In a few years, a parking lot at the edge of Paris will turn into what architects call "a floating village in the middle of a forest"—a tree-covered building, topped with homes on the roof, that doubles as a pedestrian bridge over a nearby highway.
"You go up, you go through the forest, and you go to your small home and garden," says Manal Rachdi, founder of Paris-based Oxo Architects, who partnered with Sou Fujimoto on the design. "You really have a normal house on top of the building. The only difference from a normal house—you have a view of the Eiffel Tower." And you're surrounded by 1,000 trees, in the middle of the city.
Sitting at the border of the 17th arrondissement, the building will span over the city's ring road, a highway that separates the city center from the suburbs. "It physically creates a very big gap between Paris and the surroundings," says Rachdi. "One of the challenges is to erase the gap created by this highway, and the first step is creating this park, with its trees. Everyone can go up and pass the highway through the park."
The tree-filled pedestrian bridge is on one layer, and another layer is filled with small single-family homes and apartments. In between are offices, a daycare, and restaurants. The building slants downward, like an inverted pyramid, to maximize the amount of public space in the park at the bottom.
Rachdi and Fujimoto have designed tree-covered buildings in the past, like this high-rise apartment building in Montpellier, France. But they saw an even greater need for green space in Paris.
"One of the major ideas is how to invent a new way of living in Paris," Rachdi says. "As you may know, Paris is a stone city—there's not a lot of trees, not a lot of vegetation. We wanted to create this living space surrounded by nature ... connected to the city, but surrounded by nature."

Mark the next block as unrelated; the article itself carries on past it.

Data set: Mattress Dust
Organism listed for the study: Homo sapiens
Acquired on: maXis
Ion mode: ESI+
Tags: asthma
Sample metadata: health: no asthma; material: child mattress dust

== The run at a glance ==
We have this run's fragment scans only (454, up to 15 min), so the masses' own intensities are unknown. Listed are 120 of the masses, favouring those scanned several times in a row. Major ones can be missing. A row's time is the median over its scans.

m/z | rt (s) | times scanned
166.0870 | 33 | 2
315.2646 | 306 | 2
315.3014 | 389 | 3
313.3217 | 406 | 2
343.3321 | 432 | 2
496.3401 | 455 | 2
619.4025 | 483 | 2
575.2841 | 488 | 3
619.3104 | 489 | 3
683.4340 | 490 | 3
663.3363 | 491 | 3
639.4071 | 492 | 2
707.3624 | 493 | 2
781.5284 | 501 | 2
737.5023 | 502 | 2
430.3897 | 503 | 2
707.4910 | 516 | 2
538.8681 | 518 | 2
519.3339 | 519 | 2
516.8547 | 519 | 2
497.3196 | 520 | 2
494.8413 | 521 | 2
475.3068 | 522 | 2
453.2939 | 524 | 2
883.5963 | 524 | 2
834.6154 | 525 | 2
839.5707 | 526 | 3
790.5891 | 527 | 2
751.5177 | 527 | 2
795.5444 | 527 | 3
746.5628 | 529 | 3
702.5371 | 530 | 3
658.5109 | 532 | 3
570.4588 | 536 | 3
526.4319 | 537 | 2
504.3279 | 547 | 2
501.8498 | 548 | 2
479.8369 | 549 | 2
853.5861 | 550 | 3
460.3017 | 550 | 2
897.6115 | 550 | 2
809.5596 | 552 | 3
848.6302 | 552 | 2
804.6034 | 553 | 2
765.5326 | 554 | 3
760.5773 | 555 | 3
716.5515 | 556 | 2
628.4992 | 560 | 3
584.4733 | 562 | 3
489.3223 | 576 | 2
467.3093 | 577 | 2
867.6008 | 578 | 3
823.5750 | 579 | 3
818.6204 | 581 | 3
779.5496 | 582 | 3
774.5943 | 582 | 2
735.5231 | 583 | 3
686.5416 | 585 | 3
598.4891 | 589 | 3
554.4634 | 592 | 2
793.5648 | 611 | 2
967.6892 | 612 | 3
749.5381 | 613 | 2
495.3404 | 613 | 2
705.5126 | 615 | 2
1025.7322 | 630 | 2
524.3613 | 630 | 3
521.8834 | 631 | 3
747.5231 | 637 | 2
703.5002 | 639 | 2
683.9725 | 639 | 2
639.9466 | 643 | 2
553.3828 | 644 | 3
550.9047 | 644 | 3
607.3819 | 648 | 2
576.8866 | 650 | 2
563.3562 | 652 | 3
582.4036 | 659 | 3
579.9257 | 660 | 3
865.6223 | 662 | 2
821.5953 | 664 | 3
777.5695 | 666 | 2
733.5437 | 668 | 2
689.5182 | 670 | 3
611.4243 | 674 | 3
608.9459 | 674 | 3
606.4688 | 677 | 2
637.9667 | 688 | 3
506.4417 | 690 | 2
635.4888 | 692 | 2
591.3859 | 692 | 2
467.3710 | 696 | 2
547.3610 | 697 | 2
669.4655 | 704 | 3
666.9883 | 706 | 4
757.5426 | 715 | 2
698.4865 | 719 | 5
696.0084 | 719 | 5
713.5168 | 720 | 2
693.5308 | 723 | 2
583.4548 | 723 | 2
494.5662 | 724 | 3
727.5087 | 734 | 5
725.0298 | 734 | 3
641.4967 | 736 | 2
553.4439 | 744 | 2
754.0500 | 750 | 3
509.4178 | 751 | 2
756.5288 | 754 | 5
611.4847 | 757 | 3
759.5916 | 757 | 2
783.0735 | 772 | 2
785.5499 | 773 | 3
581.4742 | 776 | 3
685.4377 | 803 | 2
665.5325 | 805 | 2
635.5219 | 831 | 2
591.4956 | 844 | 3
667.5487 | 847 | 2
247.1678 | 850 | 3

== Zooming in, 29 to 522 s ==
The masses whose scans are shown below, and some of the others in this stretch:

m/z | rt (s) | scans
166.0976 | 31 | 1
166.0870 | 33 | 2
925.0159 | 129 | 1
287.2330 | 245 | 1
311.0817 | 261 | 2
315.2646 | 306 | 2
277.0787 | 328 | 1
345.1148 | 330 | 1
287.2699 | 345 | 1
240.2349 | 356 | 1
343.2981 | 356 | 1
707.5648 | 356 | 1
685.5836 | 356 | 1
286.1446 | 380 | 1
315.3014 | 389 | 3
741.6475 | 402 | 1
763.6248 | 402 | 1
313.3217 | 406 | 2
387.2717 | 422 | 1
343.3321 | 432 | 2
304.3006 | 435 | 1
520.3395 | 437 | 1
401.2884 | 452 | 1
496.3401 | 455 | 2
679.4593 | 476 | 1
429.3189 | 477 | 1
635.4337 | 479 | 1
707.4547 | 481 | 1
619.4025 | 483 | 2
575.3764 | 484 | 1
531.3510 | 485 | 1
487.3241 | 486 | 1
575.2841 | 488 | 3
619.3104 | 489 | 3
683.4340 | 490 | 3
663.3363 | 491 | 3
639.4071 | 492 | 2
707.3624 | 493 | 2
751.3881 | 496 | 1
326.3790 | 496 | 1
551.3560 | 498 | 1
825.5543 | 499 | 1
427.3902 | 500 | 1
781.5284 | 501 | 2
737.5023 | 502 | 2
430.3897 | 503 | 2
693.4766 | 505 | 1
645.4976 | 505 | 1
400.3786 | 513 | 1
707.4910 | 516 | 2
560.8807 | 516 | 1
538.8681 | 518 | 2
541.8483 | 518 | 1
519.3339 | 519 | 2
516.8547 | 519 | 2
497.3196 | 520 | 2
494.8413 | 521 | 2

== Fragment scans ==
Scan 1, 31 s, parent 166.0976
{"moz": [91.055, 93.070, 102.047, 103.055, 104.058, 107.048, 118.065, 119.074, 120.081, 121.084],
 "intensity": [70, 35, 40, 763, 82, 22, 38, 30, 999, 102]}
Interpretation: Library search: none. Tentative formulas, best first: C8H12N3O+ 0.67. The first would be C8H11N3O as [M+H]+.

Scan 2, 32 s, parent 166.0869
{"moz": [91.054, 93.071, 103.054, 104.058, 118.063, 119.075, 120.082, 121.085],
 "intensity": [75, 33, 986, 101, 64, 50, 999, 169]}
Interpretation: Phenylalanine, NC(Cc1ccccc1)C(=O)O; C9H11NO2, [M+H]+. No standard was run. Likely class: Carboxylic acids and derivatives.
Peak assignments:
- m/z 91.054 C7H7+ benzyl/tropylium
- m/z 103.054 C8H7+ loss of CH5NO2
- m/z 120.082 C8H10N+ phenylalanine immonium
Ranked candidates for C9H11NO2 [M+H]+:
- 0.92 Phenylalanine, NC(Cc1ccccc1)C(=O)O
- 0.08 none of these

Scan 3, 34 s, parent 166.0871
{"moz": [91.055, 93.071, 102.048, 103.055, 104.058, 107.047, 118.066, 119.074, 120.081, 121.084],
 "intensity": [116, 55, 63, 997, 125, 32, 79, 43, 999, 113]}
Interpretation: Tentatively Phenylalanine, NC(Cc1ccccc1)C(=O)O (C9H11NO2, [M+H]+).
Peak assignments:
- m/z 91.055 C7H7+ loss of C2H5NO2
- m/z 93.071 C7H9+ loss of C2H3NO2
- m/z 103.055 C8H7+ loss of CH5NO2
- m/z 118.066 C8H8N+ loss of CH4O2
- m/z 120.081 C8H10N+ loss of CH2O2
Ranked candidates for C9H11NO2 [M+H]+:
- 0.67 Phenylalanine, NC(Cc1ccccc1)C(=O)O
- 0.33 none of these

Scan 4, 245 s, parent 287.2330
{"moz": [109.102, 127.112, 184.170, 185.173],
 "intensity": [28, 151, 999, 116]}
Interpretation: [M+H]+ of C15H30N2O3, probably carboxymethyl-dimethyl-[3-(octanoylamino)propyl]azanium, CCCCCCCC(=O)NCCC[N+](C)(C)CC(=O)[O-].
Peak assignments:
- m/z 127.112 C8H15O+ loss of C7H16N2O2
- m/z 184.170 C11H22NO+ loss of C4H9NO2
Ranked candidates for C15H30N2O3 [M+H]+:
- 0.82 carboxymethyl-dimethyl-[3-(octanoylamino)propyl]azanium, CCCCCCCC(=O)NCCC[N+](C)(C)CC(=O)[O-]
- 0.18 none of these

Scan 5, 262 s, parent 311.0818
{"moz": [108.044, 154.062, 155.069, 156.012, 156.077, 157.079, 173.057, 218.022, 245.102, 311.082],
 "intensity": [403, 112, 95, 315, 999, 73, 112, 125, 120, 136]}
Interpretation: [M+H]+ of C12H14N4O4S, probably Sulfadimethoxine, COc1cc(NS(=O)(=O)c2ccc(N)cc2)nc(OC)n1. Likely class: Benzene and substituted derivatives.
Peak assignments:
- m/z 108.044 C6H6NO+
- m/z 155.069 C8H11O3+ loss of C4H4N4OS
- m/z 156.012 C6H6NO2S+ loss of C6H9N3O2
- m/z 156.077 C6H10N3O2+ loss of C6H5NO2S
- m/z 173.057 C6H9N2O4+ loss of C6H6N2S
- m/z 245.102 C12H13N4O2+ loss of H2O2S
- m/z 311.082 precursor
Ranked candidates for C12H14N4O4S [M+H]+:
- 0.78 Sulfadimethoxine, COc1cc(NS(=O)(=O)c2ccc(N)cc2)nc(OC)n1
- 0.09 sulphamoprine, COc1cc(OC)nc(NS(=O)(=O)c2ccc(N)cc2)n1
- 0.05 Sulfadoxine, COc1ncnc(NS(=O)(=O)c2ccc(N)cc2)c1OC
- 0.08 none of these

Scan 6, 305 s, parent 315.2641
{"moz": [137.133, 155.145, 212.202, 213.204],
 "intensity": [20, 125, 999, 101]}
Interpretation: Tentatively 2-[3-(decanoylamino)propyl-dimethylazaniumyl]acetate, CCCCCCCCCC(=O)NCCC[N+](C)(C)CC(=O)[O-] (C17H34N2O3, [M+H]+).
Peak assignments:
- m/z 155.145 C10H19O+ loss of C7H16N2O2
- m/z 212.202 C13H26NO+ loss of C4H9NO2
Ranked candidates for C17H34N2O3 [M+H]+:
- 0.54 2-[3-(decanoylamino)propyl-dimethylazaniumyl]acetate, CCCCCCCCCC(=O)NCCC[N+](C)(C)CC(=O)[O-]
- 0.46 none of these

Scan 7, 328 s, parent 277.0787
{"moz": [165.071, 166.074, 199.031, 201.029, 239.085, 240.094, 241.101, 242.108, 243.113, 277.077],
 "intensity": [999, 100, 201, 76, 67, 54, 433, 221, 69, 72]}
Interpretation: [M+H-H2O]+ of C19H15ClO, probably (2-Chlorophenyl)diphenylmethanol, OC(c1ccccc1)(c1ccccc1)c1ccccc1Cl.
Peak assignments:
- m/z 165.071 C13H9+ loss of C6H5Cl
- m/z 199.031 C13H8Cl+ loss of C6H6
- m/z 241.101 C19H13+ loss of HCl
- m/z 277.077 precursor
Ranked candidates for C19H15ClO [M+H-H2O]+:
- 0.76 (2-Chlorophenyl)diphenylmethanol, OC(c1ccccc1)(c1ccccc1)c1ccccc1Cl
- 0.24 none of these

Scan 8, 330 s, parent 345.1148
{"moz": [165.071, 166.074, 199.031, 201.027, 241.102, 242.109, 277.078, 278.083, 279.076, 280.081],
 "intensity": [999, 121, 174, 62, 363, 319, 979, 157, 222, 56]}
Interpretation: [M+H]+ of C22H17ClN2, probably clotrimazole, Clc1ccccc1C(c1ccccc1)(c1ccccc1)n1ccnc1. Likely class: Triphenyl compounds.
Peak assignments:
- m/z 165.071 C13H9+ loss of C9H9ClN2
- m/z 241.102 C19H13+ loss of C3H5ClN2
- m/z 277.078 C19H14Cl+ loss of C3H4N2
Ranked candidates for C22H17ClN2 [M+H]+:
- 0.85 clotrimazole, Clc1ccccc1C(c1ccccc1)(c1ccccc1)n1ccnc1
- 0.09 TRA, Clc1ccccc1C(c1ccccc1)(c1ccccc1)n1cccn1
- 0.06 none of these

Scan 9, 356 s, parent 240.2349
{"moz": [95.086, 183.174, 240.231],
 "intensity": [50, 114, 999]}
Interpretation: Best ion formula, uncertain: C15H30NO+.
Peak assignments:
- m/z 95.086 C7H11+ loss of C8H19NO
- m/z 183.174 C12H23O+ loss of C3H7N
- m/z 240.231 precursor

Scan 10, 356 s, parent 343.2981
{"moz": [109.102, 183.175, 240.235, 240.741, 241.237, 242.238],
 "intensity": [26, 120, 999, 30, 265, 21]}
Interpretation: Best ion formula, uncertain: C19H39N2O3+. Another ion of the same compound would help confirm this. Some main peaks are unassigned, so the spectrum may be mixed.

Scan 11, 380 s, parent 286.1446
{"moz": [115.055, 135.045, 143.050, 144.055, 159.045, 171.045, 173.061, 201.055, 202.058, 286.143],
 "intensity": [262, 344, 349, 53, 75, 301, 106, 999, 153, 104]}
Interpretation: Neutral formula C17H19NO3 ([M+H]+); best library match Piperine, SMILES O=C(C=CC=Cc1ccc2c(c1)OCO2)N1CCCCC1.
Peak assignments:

Putting greenery on architecture might be becoming common, but it's not a design gimmick. Trees help filter pollution, fight rising urban temperatures, and make people living nearby happier and even feel younger. And putting them on buildings has additional benefits.
"It's a response to global warming," he says. "We know now by experiments that normal rooftops can really lead to a leak of energy. But when we have rooftops planted with greenery or trees, we save energy. It's becoming a trend now because it's another way to consume less energy and protect buildings."
The new building will run on a combination of solar, wind, and geothermal energy. An "energy loop" connects all of the different parts of the building—so if a restaurant produces extra energy, for example, that energy can be used by an office or home above.
"What we really want to do is create a living ecosystem," says Rachdi.
The building, which was one of the winners of the recent Réinventer Paris competition, will begin construction in the next two years and be completed in 2021 or 2022.
All Images: © Sou Fujimoto Architects + Manal Rachid Oxo Architects - Compagnie De Phalsbourg + Ogic - Morph